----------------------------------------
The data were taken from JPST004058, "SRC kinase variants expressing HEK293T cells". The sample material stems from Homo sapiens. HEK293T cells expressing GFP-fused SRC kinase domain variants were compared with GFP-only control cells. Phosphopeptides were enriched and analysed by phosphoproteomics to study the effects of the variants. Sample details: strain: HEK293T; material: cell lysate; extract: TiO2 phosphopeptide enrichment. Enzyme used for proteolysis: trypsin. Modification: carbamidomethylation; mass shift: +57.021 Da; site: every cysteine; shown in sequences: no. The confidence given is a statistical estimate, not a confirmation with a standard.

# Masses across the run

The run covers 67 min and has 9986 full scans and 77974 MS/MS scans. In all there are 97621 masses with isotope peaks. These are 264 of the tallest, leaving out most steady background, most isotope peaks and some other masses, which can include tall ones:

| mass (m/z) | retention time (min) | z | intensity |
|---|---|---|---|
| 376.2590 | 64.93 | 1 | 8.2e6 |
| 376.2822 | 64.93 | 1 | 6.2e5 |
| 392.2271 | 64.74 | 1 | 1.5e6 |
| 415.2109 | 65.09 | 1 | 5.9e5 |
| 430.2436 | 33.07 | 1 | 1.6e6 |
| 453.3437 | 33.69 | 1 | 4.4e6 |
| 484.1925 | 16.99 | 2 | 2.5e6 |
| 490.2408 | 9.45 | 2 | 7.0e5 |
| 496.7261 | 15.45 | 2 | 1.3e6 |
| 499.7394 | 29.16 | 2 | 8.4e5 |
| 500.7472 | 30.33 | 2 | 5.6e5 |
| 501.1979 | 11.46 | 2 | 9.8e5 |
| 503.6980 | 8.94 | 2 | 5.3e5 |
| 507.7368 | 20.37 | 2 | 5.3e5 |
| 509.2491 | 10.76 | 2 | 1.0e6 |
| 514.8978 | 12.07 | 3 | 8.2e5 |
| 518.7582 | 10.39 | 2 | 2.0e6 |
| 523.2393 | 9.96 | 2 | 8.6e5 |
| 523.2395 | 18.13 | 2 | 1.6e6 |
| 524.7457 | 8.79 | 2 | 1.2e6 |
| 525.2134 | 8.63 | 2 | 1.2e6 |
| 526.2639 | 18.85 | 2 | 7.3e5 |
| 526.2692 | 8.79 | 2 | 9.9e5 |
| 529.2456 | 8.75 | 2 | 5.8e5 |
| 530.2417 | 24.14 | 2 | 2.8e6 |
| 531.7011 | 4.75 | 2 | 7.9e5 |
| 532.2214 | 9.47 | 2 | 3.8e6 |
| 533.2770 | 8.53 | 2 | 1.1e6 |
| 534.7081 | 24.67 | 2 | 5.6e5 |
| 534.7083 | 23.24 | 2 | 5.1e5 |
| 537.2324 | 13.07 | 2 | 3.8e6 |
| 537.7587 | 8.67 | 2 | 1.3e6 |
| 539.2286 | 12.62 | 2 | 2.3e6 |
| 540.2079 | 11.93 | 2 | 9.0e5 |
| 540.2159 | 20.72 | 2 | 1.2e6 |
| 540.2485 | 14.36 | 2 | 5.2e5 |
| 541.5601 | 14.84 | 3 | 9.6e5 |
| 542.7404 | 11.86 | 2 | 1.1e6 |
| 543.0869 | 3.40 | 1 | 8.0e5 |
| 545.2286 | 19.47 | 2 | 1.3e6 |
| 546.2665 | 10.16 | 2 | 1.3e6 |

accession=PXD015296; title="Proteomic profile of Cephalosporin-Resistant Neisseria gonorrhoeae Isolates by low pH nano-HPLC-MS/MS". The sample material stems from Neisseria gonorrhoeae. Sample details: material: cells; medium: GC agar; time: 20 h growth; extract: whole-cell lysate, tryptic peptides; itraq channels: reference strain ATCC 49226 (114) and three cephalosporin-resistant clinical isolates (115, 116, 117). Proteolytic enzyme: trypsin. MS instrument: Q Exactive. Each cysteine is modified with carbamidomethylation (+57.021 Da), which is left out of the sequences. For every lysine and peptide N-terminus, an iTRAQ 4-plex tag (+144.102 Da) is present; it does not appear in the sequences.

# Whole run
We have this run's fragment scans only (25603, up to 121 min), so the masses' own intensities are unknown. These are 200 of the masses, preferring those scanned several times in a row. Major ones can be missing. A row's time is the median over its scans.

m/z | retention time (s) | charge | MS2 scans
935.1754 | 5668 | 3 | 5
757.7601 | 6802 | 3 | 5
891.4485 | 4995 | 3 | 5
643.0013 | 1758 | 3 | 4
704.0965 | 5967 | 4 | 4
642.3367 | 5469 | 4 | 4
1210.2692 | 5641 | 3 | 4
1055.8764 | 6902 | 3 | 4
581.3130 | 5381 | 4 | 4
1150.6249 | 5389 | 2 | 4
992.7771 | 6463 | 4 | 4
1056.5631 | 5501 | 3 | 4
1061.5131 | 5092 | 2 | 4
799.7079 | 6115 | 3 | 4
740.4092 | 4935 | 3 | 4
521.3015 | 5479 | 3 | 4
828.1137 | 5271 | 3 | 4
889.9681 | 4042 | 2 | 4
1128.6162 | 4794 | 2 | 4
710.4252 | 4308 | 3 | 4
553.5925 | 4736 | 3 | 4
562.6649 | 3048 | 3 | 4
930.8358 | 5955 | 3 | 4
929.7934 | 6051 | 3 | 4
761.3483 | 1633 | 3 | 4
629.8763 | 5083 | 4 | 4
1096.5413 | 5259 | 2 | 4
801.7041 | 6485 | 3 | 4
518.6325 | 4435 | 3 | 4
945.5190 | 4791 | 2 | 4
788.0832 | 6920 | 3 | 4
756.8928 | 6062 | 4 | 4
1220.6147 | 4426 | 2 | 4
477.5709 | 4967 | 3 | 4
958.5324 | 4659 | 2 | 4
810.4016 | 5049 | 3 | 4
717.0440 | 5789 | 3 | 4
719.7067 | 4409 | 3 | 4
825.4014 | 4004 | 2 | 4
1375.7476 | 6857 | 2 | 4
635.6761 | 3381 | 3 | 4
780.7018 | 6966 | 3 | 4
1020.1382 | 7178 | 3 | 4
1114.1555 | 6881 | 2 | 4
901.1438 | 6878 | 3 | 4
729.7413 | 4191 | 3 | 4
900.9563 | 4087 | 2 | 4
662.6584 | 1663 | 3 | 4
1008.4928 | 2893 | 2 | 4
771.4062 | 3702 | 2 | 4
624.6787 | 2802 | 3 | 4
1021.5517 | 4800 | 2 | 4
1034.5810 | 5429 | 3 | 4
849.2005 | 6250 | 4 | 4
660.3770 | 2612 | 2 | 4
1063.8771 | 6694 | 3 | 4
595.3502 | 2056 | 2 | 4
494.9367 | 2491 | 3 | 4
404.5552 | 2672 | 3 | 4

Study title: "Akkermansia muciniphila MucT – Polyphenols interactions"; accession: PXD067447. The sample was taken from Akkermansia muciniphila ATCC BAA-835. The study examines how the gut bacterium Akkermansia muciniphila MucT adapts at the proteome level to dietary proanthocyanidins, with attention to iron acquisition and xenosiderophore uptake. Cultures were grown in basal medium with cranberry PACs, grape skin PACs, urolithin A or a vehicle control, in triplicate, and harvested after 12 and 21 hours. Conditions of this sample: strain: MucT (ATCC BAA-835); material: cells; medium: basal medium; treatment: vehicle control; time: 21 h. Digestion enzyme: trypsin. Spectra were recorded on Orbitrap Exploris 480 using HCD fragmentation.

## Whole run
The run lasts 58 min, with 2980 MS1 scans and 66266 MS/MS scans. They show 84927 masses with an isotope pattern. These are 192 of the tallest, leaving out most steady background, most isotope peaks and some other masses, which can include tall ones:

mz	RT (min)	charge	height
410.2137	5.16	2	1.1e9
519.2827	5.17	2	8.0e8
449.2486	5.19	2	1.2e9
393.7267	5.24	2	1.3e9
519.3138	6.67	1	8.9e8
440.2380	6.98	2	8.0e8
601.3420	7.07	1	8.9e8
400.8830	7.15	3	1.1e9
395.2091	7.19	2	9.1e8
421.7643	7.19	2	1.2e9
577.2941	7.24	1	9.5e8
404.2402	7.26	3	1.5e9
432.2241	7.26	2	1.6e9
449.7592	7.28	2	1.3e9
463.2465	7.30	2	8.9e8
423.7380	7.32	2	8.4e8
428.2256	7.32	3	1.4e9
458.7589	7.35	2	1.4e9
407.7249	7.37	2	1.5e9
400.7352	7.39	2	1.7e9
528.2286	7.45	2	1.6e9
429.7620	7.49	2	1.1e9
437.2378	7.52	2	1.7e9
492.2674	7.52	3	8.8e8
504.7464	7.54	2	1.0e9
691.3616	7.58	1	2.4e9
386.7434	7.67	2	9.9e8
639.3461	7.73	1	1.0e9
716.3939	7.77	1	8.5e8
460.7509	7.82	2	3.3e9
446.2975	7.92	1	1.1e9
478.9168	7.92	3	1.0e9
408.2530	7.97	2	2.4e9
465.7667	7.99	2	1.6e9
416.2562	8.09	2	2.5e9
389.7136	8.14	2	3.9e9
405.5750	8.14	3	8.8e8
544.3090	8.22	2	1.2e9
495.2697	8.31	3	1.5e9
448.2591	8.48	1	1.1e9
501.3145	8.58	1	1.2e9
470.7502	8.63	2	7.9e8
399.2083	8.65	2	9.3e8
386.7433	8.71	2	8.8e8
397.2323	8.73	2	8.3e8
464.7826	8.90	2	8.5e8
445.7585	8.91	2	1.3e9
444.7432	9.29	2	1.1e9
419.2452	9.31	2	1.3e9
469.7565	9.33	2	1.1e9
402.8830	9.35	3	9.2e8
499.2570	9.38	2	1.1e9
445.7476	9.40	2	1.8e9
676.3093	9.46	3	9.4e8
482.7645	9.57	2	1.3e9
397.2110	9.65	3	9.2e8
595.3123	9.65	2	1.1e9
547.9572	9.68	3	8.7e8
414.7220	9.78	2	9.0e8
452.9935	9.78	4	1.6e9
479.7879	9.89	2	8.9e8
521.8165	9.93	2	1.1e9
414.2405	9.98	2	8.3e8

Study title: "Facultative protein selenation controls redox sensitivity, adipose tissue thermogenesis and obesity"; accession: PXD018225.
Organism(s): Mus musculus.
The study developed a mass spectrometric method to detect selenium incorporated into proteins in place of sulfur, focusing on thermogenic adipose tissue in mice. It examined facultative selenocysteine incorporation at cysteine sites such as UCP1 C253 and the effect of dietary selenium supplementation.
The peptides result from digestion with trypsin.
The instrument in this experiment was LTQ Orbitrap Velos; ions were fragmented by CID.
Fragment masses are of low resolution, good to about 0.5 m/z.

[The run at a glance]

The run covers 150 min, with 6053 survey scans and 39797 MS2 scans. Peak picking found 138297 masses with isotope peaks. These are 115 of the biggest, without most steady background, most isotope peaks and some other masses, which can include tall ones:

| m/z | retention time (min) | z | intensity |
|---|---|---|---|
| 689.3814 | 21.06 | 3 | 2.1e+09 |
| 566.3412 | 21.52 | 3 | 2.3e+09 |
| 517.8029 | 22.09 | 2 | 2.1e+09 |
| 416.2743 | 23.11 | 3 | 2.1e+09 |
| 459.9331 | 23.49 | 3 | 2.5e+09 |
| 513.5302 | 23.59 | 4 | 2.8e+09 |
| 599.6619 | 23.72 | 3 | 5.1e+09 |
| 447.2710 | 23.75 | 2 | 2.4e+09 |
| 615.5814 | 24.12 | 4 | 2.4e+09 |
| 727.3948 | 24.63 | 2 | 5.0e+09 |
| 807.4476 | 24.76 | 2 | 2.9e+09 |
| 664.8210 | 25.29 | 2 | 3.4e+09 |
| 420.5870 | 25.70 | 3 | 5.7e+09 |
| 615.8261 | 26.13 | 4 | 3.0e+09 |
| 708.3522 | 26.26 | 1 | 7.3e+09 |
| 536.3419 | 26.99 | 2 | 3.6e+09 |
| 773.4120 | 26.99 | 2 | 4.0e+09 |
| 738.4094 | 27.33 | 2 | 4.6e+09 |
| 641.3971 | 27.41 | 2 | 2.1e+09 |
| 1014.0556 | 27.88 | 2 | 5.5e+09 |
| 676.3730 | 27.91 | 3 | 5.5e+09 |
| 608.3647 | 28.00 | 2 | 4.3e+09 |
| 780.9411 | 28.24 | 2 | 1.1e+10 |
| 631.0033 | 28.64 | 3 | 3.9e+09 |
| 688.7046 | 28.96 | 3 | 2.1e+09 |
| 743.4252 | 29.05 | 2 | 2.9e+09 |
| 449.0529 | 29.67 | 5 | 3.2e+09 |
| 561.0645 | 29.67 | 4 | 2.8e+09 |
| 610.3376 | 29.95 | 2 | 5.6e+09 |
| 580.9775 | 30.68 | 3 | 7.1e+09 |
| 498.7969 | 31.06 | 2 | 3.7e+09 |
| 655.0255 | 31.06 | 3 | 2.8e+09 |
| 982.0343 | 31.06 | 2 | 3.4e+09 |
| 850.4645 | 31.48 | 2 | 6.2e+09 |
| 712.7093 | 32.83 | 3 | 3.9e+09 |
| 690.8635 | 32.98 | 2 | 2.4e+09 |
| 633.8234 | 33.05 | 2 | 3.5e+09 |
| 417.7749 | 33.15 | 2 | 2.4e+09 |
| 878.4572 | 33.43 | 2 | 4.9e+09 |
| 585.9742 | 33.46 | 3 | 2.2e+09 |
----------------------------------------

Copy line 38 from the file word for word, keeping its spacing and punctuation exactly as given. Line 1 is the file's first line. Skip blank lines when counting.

| 539.2286 | 12.62 | 2 | 2.3e6 |